Workmen are digging in the closed Hobb's End London underground station, when amongst the chunks of clay they are removing is uncovered what looks like a human skull. A team of scientists are called in to investigate led by Doctor Mathew Roney (James Donald), assisted by Barbara Judd (Barbara Shelley), and they surmise from this and other bones found at the site that these are fossils from millions of years ago. Roney manages to date them to far before the normally accepted era that primitive man was supposed to have been in existence, and the press take an interest - then so do the military, headed by Colonel Breen (Julian Glover) who just happens to have taken rocket scientist Professor Bernard Quatermass (Andrew Keir) with him to inspect the site...
And why are the military taking an interest? Because the archaeologists find what they believe to be an unexploded bomb in all that clay. But it's not a bomb at all. Quatermass and the Pit, one of the best films Hammer ever made, saw the mighty imagination of Nigel Kneale working at full power, and was adapted by him from his hit television series of almost ten years before. Hammer's previous Quatermass films had both been made in the nineteen-fifties with an imported American star taking the lead, but this effort feels a lot more British with less ambition to appeal to audiences across the Atlantic and Keir as the driven hero, here less aggressive, more measured yet no less forceful in his own way.
The film may have less international ambition, but its ideas are far from diminished, indeed, part of the exhiliration of the whole thing is Kneale's desire to pack in as many of his notions as possible, with none feeling extraneous and all working towards the final, chaotic climax. Quatermass is intrigued by the find in the underground station, and immediately wishes to help out - or stick his nose in, depending on your point of view. After a lot more digging, what is revealed in the pit is not a Nazi bomb but a large, sleek craft that proves impossible to open.
Some of the details are appropriately queasy, such as the way that touching the craft gives a form of frostbite on the fingers, but this is just a taste of the chills to come. The Professor being more attuned to otherworldly business than everyone else, he's the one who realises exactly the nature of the craft and how dangerous it really is. But before that he must contend with those pesky authorities, who blindly refuse to accept his position that they are dealing with an object from Mars, and worse, that it may not be entirely dormant, which is proved when they try to drill a hole in it to crack it apart. They don't succeed, but the power of the drill... awakens something...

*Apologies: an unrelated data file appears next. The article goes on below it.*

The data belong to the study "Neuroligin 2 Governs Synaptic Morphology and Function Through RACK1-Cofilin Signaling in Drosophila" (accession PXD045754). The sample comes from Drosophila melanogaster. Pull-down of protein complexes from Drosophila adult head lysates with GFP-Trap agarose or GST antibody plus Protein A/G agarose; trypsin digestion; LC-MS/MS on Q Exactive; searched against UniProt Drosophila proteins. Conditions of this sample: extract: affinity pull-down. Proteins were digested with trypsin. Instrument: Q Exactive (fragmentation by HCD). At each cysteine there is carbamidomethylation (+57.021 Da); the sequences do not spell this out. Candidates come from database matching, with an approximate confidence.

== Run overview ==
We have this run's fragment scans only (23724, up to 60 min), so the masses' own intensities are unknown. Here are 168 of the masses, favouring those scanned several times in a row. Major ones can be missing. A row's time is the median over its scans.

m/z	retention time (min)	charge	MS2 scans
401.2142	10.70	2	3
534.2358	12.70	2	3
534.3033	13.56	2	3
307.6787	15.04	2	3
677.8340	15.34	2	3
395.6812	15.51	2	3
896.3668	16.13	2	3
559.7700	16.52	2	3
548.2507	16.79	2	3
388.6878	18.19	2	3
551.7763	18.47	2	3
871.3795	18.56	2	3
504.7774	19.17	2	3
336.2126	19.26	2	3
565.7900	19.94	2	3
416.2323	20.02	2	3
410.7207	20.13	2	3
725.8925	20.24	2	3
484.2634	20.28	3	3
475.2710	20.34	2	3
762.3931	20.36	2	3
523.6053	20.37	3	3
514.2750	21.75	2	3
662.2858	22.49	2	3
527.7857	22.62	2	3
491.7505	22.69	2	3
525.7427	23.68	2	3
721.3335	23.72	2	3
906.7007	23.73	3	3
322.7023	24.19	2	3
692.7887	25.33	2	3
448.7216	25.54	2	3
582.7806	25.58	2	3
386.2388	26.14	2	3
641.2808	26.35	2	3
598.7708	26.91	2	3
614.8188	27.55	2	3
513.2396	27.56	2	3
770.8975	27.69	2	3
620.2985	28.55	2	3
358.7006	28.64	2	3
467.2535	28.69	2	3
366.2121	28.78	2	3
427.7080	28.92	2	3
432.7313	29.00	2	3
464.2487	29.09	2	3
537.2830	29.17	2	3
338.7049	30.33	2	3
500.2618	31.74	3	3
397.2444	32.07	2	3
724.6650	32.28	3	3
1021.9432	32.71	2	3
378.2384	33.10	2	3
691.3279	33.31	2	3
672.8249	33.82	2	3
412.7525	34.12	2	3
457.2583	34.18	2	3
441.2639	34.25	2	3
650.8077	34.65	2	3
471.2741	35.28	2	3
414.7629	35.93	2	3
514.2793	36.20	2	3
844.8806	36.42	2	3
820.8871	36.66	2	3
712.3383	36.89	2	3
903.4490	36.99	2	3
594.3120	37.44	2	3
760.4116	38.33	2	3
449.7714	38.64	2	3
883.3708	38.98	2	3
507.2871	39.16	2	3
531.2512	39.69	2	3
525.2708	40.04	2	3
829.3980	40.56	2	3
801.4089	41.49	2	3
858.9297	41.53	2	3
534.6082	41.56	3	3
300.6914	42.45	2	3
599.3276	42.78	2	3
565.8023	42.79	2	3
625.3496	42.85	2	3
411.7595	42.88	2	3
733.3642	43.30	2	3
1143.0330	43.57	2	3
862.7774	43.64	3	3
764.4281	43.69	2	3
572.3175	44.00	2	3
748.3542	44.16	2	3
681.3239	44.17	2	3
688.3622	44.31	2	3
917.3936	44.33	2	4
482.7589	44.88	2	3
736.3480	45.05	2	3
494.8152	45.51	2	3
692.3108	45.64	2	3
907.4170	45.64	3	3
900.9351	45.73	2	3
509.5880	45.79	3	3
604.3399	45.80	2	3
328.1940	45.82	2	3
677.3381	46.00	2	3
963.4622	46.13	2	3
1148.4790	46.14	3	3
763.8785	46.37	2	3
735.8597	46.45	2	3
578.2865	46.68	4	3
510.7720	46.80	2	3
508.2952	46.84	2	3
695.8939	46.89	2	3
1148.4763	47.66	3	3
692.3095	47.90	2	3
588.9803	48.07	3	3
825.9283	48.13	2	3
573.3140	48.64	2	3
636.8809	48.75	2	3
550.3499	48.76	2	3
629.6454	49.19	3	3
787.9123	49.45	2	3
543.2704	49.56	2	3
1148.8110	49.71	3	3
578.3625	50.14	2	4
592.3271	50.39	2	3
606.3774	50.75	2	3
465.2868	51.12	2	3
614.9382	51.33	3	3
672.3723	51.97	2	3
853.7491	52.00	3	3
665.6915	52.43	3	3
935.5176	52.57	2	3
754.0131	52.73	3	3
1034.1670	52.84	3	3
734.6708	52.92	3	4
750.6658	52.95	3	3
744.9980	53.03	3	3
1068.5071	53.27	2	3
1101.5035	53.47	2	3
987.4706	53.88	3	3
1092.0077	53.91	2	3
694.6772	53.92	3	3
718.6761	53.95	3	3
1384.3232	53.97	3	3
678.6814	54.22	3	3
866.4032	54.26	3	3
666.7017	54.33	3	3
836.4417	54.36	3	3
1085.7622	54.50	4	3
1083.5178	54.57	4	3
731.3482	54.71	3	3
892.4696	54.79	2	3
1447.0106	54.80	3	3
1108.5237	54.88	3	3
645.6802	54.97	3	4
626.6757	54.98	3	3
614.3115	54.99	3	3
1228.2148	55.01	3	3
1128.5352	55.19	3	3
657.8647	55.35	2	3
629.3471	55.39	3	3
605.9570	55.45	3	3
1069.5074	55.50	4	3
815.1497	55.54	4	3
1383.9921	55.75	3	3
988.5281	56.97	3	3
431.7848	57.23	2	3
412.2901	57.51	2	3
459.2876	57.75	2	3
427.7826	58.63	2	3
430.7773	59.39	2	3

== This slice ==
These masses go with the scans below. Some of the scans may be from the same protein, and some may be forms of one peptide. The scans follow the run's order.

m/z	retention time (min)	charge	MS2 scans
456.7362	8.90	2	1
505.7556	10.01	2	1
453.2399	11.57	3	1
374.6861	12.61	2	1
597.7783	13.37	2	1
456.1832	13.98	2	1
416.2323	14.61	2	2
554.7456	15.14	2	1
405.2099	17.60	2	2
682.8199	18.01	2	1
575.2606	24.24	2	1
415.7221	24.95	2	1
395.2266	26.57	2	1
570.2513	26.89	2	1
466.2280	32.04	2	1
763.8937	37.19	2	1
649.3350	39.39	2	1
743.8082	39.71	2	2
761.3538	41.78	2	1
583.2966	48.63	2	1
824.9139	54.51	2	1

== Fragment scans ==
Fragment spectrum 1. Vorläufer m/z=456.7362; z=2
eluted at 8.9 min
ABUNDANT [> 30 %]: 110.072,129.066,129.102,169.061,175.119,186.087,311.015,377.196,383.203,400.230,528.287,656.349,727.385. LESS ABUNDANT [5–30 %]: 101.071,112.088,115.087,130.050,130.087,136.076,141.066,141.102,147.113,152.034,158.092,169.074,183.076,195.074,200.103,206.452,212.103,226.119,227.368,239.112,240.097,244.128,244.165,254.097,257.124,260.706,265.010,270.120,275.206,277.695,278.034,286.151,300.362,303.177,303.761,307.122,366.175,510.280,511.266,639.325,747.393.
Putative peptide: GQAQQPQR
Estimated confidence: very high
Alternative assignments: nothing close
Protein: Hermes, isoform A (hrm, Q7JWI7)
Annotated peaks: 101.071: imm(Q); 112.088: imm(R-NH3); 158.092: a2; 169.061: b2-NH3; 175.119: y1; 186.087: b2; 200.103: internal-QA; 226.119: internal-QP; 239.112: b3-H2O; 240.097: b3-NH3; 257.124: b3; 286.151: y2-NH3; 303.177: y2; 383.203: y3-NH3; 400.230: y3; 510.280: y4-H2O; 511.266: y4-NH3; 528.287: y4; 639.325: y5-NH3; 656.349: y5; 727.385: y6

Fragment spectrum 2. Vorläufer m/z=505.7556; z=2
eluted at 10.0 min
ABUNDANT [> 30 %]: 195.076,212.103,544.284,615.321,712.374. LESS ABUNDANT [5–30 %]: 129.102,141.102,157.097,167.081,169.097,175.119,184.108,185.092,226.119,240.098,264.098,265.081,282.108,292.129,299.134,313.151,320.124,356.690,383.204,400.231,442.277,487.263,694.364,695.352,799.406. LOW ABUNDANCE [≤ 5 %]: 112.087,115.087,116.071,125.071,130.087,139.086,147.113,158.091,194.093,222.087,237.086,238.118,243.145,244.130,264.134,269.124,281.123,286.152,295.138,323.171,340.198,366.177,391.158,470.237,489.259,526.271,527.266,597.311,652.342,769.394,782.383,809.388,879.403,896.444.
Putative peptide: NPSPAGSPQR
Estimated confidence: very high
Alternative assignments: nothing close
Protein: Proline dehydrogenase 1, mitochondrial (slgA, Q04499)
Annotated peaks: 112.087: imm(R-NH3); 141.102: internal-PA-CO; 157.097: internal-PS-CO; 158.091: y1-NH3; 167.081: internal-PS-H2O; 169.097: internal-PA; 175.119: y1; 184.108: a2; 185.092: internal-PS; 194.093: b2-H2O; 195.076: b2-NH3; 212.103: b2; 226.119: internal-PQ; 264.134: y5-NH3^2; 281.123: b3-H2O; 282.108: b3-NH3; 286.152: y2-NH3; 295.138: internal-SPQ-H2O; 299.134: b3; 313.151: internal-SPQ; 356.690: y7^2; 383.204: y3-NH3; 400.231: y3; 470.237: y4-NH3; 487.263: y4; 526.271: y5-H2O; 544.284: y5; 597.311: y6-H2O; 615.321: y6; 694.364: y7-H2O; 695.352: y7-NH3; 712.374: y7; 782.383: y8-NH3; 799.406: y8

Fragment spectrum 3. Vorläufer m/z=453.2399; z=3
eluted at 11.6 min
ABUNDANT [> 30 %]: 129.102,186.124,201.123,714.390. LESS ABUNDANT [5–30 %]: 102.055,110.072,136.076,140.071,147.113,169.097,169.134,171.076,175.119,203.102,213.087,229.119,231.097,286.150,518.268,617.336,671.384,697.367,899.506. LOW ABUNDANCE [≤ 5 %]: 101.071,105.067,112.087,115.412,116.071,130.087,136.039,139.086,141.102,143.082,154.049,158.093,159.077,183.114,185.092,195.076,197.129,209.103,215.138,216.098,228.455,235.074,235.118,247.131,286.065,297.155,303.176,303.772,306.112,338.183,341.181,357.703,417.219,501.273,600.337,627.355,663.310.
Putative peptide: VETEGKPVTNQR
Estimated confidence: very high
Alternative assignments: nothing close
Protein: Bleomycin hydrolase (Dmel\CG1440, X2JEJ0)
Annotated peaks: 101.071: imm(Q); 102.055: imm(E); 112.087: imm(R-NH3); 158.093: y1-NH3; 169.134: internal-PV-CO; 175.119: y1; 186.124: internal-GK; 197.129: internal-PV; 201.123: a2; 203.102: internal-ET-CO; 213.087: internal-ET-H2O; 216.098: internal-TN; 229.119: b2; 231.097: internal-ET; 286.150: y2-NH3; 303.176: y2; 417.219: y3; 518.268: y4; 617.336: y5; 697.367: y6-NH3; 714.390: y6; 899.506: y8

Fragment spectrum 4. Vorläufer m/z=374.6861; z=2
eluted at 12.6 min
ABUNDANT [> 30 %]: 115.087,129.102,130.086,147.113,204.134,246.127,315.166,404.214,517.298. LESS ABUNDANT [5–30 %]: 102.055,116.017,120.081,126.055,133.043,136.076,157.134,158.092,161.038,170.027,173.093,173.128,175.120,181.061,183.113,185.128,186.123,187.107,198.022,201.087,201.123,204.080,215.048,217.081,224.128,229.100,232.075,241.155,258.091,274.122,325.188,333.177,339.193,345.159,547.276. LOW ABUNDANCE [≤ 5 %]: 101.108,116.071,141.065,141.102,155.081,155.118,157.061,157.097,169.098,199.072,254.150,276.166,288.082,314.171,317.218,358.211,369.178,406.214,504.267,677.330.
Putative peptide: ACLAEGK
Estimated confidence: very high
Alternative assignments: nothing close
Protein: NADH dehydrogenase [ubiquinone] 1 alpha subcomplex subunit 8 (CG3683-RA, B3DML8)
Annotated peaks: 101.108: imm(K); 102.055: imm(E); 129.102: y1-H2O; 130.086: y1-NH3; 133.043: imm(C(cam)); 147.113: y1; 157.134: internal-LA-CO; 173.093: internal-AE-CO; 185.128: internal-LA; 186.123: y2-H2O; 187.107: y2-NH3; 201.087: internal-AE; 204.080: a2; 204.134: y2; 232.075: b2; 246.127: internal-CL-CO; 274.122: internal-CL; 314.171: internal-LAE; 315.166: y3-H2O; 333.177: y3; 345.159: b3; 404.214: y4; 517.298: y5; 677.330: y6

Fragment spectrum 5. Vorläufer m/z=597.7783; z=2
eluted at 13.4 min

Comparisons have been made between Quatermass and the Pit and a certain Stanley Kubrick film that came out a few months later, and it's true that this film could be seen as the horror version of 2001: A Space Odyssey. What they find inside the craft are overgrown insects which begin to decompose the second they are exposed to the air, but there's more, a psychic force that triggers a "race memory" in humans, a force that could explain any number of paranormal effects, including the Devil itself, and gradually draws its strength from the people around it. In fact, so packed with provocative ideas is the script that it makes little attempt to talk down to the audience and halt the proceedings to explain, so it's to the credit of the cast and director Roy Ward Baker that it all remains as coherent as it does. Telling us that we are all the result of violent, ancient space aliens instead of a loving God is not a subject to be taken lightly, and the result is appropriately weighty while still irresistably exciting. Music by Tristram Cary.
[Optimum's Blu-ray is blessed with an excellent print for the film's age, and many interviews with both cast members and commentators, a World of Hammer episode on sci-fi, trailers and an alternative US credits sequence.]
Reliable British director who worked his way up from teaboy to assistant to Alfred Hitchcock to overseeing his own hit projects from the 1940s to the 1970s. Making his debut with The October Man, he continued with Morning Departure, Don't Bother To Knock, Inferno, The One That Got Away and what is considered by many to be the best Titanic film, A Night To Remember.